Indeed, in a military that has been fighting this war for a decade, the news was met with shock on military installations across the world. At U.S. Special Operations Command, for example, where officials plan to welcome a new commander, the ceremony is being revamped to a more intimate tone in light of Saturdays loss.
The work of Navy SEALs in Afghanistan is the nexus of the U.S. effort to win the battle over terrorist groups. Perhaps as a reflection of that, in 2008, then-President George W. Bush awarded a Navy SEAL, Lt. Michael Murphy, a Medal of Honor posthumously. He was the first Medal of Honor recipient from the war in Afghanistan.
The crash renewed questions about U.S. claims that the security in Afghanistan is gradually improving, in part because the Taliban is allegedly weaker.
The Taliban claimed credit for the attack in a statement.
"Last night at 11 p.m. in the Joye Zarin area of Tangi Saybabad district, the invader forces conducted a night raid and faced hard resistance from the Islamic Emirate fighters, according to the statement, attributed to Zabiullah Mujahid, the Taliban spokesman, and posted on the group's website.
Shahidullah Shahid, the spokesman for the provincial governor, largely confirmed the Taliban statement, saying the crash had taken place after an operation by the International Security Assistance Force, as the U.S.-led coalition is known, killed eight insurgents. After the operation the ISAF helicopter crashed and there are casualties," Shahid said. "The area has been surrounded by U.S.-led NATO forces."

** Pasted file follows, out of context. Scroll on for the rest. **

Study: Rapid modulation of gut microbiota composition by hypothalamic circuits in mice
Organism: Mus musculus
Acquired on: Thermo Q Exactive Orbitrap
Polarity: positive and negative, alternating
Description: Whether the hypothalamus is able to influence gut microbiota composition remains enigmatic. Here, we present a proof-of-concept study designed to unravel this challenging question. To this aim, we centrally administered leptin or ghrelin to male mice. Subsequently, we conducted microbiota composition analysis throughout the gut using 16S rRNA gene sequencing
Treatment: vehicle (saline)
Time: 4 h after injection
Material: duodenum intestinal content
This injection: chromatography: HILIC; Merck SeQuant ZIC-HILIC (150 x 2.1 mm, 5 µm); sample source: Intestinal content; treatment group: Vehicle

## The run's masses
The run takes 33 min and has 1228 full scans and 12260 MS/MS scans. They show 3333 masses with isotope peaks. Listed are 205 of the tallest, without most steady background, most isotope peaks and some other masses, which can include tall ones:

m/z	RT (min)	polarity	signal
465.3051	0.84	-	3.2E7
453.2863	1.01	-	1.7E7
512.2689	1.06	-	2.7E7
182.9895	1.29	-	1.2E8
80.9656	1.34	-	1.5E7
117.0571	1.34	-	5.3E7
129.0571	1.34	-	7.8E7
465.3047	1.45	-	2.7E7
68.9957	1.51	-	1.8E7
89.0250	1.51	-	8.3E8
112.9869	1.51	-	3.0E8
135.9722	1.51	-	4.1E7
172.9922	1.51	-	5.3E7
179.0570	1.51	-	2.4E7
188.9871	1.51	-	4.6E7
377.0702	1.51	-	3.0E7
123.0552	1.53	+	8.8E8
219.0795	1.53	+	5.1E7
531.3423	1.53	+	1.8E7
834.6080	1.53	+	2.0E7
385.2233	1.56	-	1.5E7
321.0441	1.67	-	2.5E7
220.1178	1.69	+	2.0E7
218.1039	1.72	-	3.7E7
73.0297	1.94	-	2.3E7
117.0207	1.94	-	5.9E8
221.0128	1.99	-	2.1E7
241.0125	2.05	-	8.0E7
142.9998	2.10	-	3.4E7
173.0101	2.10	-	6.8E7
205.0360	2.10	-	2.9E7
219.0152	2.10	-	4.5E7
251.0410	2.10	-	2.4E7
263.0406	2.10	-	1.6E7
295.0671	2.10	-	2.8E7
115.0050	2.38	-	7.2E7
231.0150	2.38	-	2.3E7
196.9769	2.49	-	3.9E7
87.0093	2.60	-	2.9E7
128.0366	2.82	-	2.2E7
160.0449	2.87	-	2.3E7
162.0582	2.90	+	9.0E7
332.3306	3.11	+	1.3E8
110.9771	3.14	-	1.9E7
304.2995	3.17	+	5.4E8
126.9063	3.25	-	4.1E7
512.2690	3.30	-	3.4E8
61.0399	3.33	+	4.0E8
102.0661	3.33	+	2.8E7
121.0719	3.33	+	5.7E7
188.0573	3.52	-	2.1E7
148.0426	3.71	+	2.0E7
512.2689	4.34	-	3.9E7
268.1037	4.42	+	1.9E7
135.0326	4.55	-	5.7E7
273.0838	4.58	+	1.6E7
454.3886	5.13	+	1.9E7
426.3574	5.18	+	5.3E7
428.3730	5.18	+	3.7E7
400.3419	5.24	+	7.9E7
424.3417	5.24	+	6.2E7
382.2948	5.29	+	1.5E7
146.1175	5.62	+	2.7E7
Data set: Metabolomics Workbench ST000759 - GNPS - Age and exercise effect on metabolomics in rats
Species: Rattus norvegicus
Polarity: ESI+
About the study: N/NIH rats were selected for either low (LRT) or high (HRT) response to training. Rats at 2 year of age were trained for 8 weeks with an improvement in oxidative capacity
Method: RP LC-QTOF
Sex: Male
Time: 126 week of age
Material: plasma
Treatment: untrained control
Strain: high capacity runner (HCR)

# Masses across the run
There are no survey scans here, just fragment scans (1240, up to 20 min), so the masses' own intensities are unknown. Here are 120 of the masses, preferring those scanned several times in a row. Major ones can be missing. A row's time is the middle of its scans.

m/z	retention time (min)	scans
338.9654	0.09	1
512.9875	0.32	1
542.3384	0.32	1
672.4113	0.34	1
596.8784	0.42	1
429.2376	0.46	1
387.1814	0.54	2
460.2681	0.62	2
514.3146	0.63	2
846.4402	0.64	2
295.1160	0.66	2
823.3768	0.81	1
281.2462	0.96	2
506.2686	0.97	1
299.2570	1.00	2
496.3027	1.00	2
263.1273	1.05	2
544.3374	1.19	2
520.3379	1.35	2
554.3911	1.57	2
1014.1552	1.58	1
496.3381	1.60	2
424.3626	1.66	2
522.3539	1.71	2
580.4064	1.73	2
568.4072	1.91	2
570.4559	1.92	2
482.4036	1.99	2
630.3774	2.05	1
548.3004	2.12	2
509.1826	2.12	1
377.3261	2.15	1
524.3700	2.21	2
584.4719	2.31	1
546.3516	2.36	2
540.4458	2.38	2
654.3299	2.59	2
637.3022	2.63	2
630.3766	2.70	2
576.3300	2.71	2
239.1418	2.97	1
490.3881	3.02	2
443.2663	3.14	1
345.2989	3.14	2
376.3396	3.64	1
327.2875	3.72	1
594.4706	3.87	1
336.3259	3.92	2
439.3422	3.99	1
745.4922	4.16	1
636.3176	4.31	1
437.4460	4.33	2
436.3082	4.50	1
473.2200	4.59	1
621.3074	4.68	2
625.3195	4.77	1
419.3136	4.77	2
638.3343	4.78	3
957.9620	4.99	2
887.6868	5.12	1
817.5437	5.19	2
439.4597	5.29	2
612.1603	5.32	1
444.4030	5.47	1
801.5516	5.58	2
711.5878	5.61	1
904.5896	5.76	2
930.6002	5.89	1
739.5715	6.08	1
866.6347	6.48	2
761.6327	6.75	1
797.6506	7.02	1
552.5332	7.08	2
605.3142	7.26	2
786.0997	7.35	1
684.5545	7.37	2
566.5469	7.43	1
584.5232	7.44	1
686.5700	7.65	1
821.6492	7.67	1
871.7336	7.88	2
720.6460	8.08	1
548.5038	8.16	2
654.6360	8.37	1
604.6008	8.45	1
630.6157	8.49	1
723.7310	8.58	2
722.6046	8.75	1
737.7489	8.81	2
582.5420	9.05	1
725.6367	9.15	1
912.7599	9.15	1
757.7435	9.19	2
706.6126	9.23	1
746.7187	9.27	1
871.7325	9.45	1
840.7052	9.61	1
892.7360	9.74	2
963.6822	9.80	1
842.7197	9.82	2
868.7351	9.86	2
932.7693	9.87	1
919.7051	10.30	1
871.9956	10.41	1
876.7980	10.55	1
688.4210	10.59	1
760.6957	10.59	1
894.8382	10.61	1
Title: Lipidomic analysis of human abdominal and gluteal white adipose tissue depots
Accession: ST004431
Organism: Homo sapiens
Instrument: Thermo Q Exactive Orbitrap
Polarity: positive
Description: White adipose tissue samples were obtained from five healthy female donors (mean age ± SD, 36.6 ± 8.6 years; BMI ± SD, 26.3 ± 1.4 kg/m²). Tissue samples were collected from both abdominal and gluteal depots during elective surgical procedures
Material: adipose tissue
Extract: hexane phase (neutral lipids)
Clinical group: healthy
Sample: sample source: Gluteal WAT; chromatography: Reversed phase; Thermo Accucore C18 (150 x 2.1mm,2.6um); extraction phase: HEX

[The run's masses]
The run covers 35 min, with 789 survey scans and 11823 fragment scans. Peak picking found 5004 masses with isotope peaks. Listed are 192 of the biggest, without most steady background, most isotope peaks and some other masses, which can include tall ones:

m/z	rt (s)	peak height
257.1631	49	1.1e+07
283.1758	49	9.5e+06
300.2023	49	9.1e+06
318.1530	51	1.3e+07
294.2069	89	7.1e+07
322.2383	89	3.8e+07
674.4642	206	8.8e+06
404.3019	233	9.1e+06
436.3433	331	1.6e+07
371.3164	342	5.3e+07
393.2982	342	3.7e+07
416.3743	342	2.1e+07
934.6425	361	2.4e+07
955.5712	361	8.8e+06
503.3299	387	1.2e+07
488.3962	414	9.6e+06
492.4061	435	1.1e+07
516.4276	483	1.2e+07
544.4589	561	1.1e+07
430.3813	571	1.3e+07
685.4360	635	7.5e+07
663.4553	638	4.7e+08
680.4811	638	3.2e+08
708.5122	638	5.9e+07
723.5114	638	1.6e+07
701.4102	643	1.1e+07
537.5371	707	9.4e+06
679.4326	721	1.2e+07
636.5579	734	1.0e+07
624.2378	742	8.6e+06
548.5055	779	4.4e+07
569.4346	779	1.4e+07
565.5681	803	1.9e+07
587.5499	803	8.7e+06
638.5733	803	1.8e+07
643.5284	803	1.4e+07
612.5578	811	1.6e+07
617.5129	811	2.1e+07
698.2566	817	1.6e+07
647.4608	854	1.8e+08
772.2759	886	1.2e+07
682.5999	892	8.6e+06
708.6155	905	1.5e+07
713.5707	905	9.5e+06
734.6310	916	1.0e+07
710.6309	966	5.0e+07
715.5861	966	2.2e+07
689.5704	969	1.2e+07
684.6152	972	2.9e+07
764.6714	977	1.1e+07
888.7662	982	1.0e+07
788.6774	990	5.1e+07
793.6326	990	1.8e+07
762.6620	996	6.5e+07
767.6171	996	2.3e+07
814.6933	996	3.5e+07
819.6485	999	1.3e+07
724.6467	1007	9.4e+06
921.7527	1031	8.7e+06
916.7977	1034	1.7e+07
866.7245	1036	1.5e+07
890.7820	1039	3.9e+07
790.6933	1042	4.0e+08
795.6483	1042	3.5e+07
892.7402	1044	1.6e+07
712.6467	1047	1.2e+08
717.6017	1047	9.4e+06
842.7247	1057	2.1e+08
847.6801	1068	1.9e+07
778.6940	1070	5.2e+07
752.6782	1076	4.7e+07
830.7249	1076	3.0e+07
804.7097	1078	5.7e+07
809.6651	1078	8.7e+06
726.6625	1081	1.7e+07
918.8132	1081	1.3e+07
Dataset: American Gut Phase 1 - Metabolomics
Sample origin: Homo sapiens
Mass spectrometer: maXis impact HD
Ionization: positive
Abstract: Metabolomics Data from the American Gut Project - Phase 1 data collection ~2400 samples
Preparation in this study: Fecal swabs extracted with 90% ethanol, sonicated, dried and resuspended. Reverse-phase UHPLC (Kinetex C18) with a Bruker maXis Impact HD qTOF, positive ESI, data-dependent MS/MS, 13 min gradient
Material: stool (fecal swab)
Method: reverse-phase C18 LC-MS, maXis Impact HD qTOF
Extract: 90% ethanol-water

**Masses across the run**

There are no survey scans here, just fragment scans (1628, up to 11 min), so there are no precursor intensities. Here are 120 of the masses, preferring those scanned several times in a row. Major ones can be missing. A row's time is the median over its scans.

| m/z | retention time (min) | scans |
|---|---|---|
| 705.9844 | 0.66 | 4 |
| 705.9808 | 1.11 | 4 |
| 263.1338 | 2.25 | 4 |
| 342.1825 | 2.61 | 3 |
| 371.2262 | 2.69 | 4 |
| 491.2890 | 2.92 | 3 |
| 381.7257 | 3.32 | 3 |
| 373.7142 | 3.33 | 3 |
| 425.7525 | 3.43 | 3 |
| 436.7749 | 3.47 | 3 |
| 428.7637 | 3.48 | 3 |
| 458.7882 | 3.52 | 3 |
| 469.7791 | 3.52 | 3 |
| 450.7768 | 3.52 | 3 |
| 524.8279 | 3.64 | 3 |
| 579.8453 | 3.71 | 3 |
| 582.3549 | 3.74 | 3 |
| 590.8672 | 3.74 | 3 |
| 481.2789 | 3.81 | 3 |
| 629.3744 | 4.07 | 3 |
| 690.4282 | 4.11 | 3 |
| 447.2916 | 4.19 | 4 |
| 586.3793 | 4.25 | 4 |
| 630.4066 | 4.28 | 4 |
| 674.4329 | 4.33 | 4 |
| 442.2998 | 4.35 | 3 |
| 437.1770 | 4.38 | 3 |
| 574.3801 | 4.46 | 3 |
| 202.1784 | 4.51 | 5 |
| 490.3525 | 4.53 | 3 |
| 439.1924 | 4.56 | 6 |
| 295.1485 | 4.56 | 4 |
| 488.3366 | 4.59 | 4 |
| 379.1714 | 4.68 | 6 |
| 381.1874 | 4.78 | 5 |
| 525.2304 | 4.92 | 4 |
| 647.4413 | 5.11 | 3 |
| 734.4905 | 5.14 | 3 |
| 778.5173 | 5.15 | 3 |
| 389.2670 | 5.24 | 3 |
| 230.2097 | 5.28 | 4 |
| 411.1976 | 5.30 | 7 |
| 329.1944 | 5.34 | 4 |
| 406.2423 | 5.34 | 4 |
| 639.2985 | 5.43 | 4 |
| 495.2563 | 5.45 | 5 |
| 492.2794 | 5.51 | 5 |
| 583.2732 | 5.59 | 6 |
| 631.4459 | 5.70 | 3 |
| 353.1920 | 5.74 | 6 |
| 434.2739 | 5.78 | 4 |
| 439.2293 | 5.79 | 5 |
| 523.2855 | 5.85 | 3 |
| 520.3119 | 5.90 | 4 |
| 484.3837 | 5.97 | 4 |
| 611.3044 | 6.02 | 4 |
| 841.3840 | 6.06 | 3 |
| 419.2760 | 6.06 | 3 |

The site was in Maidan Wardak is a volatile province located about 25 miles west of Kabul. It shares a border with Logar, another insecure province.
The Afghan defense ministry confirmed the death of seven Afghan commandos in the crash. Gen. Zahir Azimy, the Afghan army spokesman, placed the crash in Logar province, however.
The crash raised questions about administration claims that the United States can leave by the end of 2014 without fears of the Taliban retaking control of the country. Often the U.S. military has noted that the Taliban is on the run from areas in the south and east they once firmly controlled because of an aggressive U.S. campaign in Taliban strongholds over the last year. But a string of successful assassinations and high-profile attacks has some asking whether losing such ground has in fact made the Taliban.
Since April, the Taliban has claimed to assassinate Kandahars police chief and mayor and Ahmed Wali Karzai, the presidents brother and chief power broker in Kandahar. In addition, the Taliban claimed last month to killed a top presidential aide.
In June, insurgents attacked the seemingly secure Intercontinental Hotel in Kabul, killing 18 and rattling residents in Kabul about their security.
As recently as Thursday, top military officials said that they expect the Taliban to continue targeted attacks in response to their lost ground. Adm. Mike Mullen, the chairman of the Joint Chiefs of Staff, told reporters Thursday that the Taliban is moving to spectacular assassinations but we're working hard to protect certainly our forces and also provide enhanced security for the...senior Afghan officials which are targeted here."